DALLAS – Continental Airlines (CAL) Tuesday sank into a quarterly loss burdened by high fuel prices and lower fares against a year-ago profit boosted by a hefty U.S. government payment.
The airline posted a loss of $17 million, or 26 cents per share, compared with a profit of $79 million, or $1.10 a share, last year. In second-quarter 2003, Continental received a one-time government payment of $111 million, after taxes, for security costs.
The Houston-based company said it had an expense of $19 million, after taxes, in the latest quarter due to the retirement of leased MD-80 (search) aircraft. Excluding the aircraft retirement charge, Continental reported a profit of $2 million, or 3 cents a share.
Wall Street analysts were expecting a loss of 9 cents a share, according to Reuters Estimates.
"These results remain disappointing in a year where we hoped to break even," said Gordon Bethune (search), Continental's chief executive.
The airline said revenue in the quarter was up 15.1 percent to $2.3 billion from the same period in 2003. But due to intense competition with low-cost carriers, yields were weak, dropping 1.6 percent from the year-ago quarter.
Its costs rose by 8.7 percent in the quarter due to record high fuel prices that are expected to increase the airline's fuel expense by several hundred million dollars this year.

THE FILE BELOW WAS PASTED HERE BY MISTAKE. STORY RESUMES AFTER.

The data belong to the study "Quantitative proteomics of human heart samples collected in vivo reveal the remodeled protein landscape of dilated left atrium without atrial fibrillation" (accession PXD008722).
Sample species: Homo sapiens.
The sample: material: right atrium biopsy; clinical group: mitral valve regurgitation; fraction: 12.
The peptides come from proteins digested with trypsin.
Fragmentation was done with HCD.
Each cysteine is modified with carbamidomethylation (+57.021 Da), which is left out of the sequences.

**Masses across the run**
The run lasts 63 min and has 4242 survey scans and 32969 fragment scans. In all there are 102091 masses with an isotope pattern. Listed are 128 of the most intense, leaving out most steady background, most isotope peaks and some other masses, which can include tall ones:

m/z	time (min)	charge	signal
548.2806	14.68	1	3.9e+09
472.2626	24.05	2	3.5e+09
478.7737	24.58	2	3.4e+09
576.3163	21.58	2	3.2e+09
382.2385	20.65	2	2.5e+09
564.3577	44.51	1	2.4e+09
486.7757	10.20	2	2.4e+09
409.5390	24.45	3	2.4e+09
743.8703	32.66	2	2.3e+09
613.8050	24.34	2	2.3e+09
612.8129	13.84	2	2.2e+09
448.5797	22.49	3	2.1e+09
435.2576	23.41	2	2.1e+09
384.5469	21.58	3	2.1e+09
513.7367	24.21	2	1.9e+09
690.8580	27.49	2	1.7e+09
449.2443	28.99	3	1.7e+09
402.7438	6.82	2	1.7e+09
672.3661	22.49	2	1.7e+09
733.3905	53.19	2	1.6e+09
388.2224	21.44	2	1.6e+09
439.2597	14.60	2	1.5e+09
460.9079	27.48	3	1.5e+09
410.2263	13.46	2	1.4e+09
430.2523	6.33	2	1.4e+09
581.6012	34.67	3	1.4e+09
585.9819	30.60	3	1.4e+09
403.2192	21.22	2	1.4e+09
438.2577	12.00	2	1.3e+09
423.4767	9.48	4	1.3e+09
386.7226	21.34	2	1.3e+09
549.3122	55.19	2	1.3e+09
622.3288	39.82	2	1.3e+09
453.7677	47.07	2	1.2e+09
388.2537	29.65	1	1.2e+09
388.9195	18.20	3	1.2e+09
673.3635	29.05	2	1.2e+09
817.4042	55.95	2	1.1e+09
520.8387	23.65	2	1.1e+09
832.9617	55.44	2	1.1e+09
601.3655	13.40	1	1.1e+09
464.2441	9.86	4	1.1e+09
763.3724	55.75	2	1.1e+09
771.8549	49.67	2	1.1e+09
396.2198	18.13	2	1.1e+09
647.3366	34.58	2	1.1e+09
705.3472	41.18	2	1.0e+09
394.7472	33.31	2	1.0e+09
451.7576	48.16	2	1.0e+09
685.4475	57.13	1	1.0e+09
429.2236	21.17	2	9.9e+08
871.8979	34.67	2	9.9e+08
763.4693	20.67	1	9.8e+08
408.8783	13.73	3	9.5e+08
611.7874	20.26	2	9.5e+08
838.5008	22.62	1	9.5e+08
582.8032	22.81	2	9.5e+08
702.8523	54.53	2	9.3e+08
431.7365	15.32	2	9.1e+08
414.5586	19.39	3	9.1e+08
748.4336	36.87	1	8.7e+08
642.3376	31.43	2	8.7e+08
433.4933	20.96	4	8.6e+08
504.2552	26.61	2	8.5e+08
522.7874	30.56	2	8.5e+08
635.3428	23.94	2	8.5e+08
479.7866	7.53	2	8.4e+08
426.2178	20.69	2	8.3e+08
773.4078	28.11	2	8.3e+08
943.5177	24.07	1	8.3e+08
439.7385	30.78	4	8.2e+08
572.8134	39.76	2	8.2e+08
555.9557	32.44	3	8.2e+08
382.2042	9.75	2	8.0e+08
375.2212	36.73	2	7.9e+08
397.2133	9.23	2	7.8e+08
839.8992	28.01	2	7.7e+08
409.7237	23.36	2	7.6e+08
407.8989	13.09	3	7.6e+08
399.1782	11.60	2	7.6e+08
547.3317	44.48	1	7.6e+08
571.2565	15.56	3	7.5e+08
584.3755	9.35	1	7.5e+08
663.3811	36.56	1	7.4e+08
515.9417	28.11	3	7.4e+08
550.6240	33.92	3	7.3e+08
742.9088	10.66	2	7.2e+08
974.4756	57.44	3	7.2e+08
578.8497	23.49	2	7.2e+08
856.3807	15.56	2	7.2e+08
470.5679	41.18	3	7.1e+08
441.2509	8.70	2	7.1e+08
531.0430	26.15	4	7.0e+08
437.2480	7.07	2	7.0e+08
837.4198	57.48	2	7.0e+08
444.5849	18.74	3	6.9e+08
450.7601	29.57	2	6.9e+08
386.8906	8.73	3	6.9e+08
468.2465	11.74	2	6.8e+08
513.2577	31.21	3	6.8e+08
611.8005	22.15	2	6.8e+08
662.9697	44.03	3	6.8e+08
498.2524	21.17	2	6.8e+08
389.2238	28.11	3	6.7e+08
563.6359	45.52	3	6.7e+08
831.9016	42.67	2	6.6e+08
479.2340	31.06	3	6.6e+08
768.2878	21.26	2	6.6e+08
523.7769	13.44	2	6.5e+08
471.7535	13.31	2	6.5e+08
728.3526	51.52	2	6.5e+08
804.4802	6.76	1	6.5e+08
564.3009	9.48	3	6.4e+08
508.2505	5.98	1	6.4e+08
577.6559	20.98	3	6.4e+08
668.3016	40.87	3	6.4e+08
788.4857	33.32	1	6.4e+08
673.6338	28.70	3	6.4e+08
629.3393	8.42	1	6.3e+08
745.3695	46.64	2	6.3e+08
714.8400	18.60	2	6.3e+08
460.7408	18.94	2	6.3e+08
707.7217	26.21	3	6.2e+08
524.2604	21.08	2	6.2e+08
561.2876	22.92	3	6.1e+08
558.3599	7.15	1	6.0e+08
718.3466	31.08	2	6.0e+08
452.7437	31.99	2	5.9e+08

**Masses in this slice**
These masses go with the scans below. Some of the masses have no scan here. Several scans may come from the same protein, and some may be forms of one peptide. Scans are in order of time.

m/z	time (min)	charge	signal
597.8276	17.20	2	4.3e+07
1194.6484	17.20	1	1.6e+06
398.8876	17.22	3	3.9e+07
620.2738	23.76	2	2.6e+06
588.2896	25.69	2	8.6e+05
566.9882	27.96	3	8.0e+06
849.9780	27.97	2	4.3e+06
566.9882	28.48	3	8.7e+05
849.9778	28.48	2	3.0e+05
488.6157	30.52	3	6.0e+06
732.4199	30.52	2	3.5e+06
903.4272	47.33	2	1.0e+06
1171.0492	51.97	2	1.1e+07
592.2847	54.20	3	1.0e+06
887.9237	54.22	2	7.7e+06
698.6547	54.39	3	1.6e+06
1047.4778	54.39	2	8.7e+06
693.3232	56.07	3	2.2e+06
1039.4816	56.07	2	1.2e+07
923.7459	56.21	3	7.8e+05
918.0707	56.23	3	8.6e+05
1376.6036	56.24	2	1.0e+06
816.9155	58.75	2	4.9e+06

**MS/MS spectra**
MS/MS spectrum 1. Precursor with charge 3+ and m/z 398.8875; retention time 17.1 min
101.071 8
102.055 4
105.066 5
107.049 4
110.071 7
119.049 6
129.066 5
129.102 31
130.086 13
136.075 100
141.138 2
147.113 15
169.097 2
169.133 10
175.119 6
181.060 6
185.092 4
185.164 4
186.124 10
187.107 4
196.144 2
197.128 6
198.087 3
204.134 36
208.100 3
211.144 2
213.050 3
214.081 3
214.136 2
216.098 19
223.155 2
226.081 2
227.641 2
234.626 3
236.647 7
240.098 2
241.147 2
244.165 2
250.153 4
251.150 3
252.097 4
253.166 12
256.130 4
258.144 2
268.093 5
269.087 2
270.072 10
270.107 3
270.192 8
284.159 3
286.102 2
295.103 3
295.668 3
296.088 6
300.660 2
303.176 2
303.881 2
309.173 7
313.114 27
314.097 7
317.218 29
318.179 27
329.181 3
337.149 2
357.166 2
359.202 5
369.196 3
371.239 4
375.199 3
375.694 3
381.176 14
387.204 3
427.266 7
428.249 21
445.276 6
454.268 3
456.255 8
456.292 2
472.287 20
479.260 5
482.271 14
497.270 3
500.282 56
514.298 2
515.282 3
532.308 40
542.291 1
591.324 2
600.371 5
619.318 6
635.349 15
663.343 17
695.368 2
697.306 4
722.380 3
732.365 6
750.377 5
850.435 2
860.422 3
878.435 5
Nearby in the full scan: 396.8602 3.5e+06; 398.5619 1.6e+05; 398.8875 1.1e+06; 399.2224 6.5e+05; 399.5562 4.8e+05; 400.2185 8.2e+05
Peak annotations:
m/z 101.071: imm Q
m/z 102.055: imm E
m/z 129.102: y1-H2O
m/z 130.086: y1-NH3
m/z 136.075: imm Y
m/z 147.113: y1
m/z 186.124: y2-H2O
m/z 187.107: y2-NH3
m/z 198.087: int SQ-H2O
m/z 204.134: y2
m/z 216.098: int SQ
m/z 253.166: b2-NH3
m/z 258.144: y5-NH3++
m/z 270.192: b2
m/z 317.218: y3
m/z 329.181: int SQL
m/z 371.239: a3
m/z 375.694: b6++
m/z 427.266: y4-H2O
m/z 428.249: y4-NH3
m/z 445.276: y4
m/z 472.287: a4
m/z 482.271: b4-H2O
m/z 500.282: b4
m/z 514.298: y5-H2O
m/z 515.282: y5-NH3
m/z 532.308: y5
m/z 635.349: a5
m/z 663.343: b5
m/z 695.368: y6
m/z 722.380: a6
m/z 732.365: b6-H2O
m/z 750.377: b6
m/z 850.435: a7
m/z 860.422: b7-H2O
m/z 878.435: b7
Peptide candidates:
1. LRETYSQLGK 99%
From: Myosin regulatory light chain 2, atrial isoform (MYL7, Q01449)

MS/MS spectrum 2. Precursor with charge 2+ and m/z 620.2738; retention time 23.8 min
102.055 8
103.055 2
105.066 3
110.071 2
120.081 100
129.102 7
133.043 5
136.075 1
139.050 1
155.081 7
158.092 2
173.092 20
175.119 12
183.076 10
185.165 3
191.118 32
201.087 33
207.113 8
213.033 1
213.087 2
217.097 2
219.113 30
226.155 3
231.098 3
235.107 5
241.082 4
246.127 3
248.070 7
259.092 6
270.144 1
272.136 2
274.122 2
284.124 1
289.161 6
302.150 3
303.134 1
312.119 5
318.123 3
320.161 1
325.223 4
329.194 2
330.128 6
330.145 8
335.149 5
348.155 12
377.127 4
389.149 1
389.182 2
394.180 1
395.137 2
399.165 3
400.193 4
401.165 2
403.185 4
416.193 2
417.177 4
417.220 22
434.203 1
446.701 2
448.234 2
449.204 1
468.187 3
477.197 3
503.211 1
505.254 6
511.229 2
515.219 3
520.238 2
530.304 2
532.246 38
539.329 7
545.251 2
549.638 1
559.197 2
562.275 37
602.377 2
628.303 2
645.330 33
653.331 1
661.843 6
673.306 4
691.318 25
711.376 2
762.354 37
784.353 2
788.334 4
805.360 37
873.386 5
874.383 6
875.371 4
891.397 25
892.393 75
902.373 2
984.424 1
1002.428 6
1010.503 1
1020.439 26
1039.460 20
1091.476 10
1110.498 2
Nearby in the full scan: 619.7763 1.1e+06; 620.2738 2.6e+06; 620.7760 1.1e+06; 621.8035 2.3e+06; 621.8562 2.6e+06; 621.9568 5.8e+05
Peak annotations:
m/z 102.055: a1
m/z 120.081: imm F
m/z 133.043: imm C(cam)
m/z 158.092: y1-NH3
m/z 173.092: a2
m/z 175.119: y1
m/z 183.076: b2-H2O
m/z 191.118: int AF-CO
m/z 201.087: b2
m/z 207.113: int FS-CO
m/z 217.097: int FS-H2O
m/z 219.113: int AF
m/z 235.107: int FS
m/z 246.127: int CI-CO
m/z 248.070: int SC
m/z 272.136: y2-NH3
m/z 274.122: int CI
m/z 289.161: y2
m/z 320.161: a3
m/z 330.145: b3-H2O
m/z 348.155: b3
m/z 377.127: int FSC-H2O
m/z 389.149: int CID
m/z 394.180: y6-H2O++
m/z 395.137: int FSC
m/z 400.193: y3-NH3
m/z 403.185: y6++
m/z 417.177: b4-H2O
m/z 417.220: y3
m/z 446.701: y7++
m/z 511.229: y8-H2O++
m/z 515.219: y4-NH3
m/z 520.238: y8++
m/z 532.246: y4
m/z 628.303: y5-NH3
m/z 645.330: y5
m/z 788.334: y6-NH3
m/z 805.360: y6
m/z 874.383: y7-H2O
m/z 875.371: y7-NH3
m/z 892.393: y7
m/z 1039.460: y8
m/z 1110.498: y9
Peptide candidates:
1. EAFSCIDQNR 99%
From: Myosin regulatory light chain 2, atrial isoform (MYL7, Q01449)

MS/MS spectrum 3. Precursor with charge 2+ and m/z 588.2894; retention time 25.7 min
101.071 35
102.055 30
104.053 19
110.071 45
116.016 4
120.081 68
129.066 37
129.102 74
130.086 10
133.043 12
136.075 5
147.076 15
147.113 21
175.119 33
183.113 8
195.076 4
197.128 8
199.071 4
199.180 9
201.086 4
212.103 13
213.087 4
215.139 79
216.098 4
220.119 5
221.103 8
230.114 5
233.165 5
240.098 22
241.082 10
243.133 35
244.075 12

The average price per gallon it paid for jet fuel, one of the larger expenses for any airline, increased by about 30 percent in the quarter from what it paid a year ago.
The airline ended the second quarter with $1.9 billion in cash and short-term investments.
Also in the quarter, it took delivery of one Boeing 757-300 (search) aircraft and three Boeing 737-800s (search). It expects to take delivery of five additional Boeing 737-800s in the second half of 2004.
The airline said it may reduce pension contributions due in 2004. It said it expects to make a decision regarding the funding by mid-September of this year.
Jeff Misner, Continental's chief financial officer said cost-cutting remains a top priority for the airline.
"While we are making good progress on our initiatives, it is clear that we have much more work to do to become profitable in this weak domestic fare environment," Misner said.